2. Poverty, deprivation and inequalities.
  3. Violence against women.
  4. Caste conflicts.
  5. Ethnic conflicts, communalism, religious revivalism.
  6. Illiteracy and disparities in education.

Booklist for Sociology Optional

Sociology Optional is one of the popular optional subjects among UPSC aspirants owing to its crisp syllabus. The resources for this optional is also widely available. Below is the paper-wise booklist for sociology optional:

Booklist for Sociology Optional Paper 1:

  • Introduction to Sociology by Anthony Giddens
  • Sociological Theory by George Ritzer
  • Sociology Themes and Perspectives by Haralambos & Holborn
  • A Dictionary of Sociology by John Scott
  • Sociological Thought by Francis Abraham and John Henry Morgan
  • An Introduction to Political Theory by O P Gauba

Booklist for Sociology Optional Paper 2:

  • Social Change in Modern India by M N Srinivas
  • Caste Its Twentieth Century Avatar by M N Srinivas
  • Handbook of Indian Sociology by Veena Das
  • Indian Society: Themes and Social Issues by Nadeem Hasnain
  • Modernization of Indian Tradition by Yogendra Singh
  • Rural Sociology by S.L Doshi and P.C Jain
  • Social Background of Indian Nationalism by A R Desai

Note: You do not need to read these books cover to cover. Refer to the syllabus and read only the syllabus-specific topics. You can prepare short notes for ease of understanding and quick revision.

How to prepare Sociology Optional For UPSC?

Sociology Optional is a preferred choice among many UPSC aspirants owing to its generic syllabus. However, there are various theories that can be extremely difficult to understand without expert guidance. Hence, first and foremost, it is important to seek external guidance if you do not have any mentor or senior who can guide you with the subject. Thereafter, following approach can be used to enhance your preparation:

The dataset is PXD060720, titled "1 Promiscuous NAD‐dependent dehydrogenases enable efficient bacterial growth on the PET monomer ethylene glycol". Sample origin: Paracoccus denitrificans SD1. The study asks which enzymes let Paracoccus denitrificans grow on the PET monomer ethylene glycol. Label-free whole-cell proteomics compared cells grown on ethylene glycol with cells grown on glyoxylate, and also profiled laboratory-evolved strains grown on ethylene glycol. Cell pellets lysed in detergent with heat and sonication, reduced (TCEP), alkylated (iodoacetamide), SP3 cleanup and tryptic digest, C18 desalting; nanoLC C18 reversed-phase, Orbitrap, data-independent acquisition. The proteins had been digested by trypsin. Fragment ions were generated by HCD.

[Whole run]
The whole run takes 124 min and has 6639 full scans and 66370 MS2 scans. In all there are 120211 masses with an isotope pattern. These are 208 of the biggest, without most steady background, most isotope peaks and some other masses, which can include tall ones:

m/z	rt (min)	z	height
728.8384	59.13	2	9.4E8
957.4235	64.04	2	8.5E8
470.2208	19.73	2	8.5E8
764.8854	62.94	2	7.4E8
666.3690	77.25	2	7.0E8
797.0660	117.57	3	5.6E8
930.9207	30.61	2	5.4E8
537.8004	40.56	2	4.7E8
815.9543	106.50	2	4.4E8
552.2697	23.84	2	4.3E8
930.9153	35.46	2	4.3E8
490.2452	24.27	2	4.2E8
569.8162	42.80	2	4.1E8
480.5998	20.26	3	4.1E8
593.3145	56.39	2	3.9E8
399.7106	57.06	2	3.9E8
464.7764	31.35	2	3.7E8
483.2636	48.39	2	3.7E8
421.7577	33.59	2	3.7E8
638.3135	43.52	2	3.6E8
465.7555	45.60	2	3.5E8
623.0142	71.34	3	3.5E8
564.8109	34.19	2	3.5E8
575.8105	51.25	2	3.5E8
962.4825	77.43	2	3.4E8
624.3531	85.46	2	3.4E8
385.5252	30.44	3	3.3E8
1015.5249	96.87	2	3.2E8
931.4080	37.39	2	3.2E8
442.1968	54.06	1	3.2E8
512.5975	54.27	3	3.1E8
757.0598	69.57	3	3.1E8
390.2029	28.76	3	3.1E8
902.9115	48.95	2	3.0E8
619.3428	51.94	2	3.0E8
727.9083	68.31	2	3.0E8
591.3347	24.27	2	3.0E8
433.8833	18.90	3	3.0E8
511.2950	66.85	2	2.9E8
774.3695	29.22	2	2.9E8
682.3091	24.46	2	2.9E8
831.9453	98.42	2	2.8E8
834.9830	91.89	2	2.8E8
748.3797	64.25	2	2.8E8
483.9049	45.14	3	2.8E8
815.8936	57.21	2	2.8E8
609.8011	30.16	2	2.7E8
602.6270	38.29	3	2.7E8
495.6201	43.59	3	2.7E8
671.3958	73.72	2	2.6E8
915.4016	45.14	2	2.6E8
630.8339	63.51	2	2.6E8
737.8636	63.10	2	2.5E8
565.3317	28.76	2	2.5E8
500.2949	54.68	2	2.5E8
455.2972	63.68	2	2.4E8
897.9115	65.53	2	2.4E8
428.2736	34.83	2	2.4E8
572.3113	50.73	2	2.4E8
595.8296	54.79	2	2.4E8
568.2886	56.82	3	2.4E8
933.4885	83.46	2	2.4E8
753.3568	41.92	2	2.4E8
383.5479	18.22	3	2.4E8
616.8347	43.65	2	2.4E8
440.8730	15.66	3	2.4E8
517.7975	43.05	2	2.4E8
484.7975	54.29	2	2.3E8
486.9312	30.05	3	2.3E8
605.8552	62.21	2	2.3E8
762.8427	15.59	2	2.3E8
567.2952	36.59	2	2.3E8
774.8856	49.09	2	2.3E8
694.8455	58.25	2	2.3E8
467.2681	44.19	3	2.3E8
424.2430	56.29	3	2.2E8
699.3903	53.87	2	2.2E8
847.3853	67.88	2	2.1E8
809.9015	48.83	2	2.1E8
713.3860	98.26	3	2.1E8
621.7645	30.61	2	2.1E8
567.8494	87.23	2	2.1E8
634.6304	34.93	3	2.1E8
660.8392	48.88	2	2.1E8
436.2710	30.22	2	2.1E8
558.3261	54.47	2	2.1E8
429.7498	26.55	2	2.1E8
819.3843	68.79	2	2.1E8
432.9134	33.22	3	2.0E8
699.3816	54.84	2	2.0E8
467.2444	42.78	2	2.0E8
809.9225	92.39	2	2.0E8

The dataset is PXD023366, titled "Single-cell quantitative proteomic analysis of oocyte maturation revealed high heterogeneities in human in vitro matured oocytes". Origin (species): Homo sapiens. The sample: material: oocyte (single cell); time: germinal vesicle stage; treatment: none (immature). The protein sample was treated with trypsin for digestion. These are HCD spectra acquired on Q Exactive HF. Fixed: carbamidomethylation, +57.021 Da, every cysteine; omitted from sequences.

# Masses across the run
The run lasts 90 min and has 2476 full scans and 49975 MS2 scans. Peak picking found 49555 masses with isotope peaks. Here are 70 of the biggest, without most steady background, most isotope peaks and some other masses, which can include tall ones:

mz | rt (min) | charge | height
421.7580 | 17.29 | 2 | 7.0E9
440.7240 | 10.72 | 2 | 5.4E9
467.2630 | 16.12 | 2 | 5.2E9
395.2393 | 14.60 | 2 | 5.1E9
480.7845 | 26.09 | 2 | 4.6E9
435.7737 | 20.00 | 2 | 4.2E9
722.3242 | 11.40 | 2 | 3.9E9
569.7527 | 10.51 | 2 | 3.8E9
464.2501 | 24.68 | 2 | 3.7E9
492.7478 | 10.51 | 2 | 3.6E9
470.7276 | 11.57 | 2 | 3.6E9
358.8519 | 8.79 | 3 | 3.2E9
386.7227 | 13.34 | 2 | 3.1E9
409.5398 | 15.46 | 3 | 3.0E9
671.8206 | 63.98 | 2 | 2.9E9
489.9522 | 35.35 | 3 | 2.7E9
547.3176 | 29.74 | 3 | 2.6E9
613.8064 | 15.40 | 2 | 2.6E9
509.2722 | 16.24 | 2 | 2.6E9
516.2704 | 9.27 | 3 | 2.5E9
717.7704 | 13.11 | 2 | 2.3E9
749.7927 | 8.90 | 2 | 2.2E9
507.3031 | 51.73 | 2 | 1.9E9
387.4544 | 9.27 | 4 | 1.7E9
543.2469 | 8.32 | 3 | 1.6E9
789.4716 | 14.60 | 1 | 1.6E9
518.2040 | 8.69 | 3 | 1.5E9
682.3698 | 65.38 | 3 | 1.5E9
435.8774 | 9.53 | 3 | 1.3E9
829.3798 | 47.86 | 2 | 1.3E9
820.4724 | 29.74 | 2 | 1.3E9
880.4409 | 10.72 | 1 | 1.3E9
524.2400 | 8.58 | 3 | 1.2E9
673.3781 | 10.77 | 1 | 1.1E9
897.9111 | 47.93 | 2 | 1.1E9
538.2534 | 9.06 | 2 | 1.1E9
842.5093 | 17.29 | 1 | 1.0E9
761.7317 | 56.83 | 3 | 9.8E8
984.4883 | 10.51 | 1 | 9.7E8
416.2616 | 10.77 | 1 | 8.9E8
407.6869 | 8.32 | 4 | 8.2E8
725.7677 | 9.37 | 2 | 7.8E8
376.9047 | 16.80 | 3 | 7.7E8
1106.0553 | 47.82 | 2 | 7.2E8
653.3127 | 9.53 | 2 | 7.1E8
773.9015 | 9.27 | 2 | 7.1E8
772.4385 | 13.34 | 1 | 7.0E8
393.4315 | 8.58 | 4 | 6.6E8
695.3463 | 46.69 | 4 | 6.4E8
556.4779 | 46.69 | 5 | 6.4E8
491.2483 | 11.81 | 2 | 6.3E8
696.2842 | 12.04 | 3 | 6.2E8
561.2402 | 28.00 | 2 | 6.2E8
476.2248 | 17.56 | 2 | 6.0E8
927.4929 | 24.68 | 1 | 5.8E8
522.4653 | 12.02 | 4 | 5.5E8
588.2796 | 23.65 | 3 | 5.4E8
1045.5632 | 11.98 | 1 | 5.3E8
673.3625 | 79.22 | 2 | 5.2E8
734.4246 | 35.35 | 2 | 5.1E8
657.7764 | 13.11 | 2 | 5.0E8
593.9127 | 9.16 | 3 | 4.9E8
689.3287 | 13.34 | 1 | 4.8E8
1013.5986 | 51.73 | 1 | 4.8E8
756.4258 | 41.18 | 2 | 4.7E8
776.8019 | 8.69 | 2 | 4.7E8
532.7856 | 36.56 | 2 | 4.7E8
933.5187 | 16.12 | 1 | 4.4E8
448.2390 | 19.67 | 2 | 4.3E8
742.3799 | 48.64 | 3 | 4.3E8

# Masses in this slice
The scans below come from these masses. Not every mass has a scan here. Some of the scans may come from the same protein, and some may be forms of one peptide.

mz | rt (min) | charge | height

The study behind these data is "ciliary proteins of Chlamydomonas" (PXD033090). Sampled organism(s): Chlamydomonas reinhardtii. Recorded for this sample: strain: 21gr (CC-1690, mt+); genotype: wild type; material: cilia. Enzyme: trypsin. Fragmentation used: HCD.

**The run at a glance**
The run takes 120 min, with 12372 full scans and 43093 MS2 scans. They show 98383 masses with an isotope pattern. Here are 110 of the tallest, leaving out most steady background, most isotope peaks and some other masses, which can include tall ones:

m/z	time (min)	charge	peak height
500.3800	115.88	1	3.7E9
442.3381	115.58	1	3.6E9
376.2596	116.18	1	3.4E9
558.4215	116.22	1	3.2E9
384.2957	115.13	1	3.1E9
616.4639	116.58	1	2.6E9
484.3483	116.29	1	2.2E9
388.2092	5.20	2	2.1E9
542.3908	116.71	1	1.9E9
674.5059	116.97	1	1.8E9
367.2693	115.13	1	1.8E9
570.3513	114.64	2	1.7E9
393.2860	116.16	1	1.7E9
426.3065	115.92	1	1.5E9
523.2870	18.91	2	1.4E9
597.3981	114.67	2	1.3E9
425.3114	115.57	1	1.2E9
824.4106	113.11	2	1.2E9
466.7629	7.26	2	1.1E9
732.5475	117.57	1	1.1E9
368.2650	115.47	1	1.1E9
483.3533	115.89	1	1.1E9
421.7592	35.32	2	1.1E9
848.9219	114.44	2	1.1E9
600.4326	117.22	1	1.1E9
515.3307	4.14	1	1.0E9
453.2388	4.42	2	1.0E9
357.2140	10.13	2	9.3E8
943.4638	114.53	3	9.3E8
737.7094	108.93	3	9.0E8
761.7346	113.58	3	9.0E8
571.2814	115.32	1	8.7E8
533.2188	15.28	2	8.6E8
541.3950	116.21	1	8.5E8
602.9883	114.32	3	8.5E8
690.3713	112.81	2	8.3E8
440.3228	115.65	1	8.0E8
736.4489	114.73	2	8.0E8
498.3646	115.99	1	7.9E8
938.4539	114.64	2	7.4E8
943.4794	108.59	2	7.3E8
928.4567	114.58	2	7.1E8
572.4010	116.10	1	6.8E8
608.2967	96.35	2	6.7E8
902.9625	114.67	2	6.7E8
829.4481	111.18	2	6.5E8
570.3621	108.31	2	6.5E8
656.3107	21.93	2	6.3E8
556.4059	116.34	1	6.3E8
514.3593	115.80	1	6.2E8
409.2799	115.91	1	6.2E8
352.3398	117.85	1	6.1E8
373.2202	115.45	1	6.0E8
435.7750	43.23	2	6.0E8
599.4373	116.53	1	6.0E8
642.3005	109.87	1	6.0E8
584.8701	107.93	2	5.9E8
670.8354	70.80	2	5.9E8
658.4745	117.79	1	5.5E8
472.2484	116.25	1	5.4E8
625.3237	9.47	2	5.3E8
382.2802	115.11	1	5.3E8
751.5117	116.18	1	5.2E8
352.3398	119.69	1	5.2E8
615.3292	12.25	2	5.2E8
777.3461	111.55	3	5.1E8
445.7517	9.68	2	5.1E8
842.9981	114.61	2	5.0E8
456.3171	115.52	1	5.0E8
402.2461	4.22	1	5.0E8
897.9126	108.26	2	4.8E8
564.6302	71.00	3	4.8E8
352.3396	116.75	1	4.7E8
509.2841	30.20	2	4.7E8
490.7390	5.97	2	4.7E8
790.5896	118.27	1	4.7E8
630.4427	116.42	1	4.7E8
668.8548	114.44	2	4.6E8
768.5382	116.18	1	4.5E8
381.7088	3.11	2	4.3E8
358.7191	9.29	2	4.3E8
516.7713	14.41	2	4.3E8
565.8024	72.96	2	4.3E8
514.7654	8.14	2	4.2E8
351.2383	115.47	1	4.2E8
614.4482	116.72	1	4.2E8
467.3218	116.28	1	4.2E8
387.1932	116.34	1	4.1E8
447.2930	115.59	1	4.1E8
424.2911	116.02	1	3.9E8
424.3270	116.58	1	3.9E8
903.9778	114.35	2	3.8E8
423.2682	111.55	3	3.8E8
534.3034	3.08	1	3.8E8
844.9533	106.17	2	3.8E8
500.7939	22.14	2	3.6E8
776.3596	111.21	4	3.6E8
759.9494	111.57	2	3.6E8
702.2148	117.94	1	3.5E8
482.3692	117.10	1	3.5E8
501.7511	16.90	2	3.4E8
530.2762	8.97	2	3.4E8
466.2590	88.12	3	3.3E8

• Analyse the syllabus carefully: First and foremost, it is important to mind-map the syllabus carefully. Go through the entire syllabus once or twice to understand the topics that you need to cover from each part of the syllabus.
  • Start with NCERTs: Sociology is introduced in Class XIth for the first time. Hence, the NCERTs of Class XIth and XIIth will prove to be extremely beneficial for basic understanding of the syllabus. Go through the NCERTs once or twice to understand the basic concepts of the subject.
  • Glance through previous year papers: Glance through the previous year papers to understand what kind of questions are being asked in the syllabus. Thereafter go through the answer scripts of toppers’ to understand how to write the answers.
  • Complete the syllabus: Next, refer to the standard books to complete the syllabus topic-by-topic. Make small notes for all the topics that are quick to revise.
  • Revision and Answer-writing: Once you have completed about 60-70% of the syllabus, start with answer-writing practice. Start with answering the previous year questions and then start with mock tests.
  • Full-Length Tests: Writing full-length tests is extremely important to master time management. You should have a practice of attempting all the questions in the 3 hours time limit. Hence, make sure you write full-length tests in a simulated environment.

This is a brief overview of the UPSC Sociology Optional syllabus, book list and preparation strategy. If you’re still on the fence about choosing an optional, you can check out how to choose UPSC Optional subject in the linked article.